If you haven’t used Facebook in a couple of years, it’s time to dust your profile off. Facebook Groups is a great place to join online communities for people who just moved to a new city like you. Typically, you have to agree to the group’s guidelines, and then you can join. For example, you can search for groups in the Facebook app by using keywords like women, Black girl, or [the name of your city] foodies. With the GroupMe app, you’ll have to be invited to join an already existing group. While you’re out and about networking, don’t hesitate to ask if they’re in any online groups/communities they recommend you join too.
Be friendly to folks in your neighborhood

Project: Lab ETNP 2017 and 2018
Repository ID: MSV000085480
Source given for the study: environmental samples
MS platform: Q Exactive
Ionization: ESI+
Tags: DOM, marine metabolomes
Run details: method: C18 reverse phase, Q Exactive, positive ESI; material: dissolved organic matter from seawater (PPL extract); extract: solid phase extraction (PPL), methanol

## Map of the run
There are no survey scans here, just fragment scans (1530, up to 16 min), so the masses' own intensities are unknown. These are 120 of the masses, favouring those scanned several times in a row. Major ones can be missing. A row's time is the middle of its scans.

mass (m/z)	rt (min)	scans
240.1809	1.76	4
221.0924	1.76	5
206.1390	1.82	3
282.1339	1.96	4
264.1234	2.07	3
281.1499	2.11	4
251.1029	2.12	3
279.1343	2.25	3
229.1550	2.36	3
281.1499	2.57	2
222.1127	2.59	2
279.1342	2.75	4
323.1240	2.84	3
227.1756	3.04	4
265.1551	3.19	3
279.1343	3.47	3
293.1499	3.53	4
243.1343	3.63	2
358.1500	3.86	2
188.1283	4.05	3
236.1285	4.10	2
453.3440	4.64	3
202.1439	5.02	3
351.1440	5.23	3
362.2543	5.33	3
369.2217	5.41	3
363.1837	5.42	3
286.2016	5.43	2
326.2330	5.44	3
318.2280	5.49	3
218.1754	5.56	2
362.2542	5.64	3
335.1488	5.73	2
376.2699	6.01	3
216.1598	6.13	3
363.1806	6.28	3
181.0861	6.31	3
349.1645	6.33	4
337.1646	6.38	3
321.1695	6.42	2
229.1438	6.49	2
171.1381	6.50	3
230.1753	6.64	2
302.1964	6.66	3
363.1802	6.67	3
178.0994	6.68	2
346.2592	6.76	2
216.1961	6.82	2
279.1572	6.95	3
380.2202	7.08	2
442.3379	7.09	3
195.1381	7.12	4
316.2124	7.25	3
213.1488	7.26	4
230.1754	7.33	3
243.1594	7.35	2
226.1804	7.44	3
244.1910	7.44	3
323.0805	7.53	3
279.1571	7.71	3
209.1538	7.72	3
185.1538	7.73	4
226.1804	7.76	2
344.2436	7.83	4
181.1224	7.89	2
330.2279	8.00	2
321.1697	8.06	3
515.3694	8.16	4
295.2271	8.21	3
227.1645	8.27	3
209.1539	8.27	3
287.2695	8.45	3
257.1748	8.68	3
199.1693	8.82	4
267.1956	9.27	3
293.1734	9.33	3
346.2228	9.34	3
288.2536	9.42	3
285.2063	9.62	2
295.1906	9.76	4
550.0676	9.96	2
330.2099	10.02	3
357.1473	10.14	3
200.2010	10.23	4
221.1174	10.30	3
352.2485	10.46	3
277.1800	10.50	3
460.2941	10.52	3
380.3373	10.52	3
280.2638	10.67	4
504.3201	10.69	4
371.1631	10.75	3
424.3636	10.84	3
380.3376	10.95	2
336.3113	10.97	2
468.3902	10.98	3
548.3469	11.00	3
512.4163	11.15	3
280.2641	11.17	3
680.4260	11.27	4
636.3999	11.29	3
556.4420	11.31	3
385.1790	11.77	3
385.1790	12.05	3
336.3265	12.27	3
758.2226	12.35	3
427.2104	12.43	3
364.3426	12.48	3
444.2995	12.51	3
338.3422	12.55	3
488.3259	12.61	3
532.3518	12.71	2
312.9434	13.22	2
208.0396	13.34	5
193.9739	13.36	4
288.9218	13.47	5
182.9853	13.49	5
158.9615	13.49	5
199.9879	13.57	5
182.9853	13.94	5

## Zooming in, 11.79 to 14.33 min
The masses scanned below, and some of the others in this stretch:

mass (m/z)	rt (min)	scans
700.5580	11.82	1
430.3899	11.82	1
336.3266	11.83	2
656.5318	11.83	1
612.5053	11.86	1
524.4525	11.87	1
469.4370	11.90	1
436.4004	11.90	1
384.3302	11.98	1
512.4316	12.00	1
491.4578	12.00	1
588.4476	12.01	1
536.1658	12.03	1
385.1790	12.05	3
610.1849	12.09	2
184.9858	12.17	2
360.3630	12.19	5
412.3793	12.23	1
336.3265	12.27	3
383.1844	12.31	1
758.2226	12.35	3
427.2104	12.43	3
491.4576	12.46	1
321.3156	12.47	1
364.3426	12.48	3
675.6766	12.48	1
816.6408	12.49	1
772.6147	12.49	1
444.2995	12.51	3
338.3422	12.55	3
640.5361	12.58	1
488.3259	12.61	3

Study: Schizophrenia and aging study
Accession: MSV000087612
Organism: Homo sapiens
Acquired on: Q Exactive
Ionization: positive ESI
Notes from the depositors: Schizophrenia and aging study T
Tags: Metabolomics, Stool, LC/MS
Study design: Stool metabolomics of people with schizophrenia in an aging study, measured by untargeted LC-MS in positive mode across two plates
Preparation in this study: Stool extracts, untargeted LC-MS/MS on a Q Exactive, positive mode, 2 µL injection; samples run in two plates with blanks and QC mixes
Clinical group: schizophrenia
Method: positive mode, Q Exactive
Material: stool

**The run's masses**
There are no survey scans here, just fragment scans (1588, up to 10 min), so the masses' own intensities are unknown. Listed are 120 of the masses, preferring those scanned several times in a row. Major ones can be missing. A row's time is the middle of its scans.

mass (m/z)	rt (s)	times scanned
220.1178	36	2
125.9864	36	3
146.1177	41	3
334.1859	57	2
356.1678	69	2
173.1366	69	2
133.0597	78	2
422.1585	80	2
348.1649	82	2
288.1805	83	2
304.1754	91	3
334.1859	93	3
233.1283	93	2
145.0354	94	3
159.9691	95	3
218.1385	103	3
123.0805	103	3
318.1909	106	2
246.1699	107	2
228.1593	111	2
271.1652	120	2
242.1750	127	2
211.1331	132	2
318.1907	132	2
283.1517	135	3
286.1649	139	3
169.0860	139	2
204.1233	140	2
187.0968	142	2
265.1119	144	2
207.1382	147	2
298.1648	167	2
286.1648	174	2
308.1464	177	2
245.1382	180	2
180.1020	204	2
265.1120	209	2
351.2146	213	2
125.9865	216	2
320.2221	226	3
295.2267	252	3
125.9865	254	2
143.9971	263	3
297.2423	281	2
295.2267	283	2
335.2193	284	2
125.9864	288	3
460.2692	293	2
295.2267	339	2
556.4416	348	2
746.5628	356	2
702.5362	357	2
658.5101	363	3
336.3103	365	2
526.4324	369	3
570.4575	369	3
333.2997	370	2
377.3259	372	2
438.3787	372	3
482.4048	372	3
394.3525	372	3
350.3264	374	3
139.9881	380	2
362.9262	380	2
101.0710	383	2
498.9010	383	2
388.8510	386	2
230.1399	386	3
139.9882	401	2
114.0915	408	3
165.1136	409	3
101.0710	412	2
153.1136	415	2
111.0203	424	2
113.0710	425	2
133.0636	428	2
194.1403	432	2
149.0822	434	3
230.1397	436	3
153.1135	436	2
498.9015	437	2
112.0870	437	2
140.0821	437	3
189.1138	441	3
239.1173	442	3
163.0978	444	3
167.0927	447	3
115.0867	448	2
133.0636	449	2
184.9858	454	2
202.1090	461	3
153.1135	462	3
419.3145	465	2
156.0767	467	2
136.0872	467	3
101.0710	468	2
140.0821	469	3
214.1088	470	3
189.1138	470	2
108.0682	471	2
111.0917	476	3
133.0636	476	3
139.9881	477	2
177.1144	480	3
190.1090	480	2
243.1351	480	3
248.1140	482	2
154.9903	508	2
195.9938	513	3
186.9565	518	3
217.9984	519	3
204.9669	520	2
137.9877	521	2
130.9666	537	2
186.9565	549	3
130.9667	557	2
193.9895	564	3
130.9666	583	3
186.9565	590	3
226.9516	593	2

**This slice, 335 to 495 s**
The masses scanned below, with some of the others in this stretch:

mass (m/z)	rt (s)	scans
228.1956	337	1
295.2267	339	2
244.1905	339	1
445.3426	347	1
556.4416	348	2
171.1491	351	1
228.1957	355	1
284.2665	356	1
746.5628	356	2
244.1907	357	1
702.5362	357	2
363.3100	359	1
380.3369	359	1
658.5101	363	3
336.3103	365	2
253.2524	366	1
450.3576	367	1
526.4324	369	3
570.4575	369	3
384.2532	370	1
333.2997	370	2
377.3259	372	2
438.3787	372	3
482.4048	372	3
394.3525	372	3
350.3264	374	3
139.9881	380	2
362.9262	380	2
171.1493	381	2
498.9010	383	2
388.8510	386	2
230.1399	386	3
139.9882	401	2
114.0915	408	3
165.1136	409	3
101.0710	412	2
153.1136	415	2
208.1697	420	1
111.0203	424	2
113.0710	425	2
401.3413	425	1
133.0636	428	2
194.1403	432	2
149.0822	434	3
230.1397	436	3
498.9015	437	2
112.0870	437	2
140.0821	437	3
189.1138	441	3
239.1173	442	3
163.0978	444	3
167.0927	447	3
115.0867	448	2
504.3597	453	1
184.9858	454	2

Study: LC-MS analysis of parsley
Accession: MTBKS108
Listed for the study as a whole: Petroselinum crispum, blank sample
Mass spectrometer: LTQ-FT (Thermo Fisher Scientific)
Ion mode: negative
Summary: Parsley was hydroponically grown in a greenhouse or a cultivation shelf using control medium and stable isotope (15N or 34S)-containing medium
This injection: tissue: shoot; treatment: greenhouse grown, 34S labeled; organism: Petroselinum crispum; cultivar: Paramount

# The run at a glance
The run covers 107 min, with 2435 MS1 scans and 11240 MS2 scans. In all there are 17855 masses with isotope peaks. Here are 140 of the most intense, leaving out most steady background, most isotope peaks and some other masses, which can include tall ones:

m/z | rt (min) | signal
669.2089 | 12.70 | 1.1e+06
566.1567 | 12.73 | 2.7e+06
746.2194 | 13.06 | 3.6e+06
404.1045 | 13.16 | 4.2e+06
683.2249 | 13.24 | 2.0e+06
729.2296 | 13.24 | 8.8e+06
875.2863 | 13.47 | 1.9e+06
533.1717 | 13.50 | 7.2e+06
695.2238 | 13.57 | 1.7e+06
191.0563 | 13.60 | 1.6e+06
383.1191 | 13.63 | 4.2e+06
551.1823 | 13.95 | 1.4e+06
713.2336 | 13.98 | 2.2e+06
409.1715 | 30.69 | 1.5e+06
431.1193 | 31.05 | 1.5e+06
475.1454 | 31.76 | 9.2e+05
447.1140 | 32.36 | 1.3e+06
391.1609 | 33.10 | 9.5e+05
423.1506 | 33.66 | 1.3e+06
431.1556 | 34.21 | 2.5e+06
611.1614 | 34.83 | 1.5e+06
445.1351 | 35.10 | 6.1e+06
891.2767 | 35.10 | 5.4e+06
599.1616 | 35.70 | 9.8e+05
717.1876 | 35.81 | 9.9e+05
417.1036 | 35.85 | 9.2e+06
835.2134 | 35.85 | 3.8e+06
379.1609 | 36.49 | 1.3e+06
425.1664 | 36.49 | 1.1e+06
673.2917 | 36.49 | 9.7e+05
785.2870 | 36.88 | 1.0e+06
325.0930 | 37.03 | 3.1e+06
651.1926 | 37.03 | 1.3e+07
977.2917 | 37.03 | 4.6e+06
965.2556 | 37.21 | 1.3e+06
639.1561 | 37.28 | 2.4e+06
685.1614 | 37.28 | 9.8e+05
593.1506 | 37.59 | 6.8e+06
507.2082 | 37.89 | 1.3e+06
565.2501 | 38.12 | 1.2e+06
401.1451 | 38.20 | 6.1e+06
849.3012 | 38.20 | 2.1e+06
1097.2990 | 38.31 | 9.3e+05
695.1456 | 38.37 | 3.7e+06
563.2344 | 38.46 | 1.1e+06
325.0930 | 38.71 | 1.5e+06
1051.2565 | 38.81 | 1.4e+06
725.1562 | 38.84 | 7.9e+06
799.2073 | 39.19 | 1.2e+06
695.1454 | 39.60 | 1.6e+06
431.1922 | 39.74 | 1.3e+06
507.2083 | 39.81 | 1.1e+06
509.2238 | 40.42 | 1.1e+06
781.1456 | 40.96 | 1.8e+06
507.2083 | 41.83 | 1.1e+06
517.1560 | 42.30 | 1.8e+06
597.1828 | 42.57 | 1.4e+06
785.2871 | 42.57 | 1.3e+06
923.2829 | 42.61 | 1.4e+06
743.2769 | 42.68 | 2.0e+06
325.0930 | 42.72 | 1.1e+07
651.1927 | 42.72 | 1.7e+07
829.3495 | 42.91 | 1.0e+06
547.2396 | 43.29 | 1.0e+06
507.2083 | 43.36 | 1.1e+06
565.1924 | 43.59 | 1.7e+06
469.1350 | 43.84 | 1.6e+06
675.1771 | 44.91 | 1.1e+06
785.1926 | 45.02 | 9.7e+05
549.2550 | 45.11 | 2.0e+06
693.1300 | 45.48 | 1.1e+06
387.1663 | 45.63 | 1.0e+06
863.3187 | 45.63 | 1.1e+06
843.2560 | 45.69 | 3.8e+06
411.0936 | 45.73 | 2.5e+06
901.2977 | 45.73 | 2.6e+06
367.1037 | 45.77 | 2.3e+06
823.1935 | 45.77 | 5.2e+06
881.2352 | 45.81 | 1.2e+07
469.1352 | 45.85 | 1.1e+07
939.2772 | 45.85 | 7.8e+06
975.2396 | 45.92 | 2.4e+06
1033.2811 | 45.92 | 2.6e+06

When I first moved to my new apartment, I spent the first week walking around the complex and working in the community spaces to get a better feel of it. I was able to meet people in my neighborhood, enjoy small talk, and learn more about what the community has to offer. Step outside of your comfort zone and work in your apartment’s community space or a local coffee shop to connect with others.
Overall, you may feel alone in your new city, but I guarantee you’re not. There are other people experiencing living in a new city too, and all you need to do is find each other. I hope these tips help ease the nervous feelings you have about building a new community and inspire you to make a new friend today!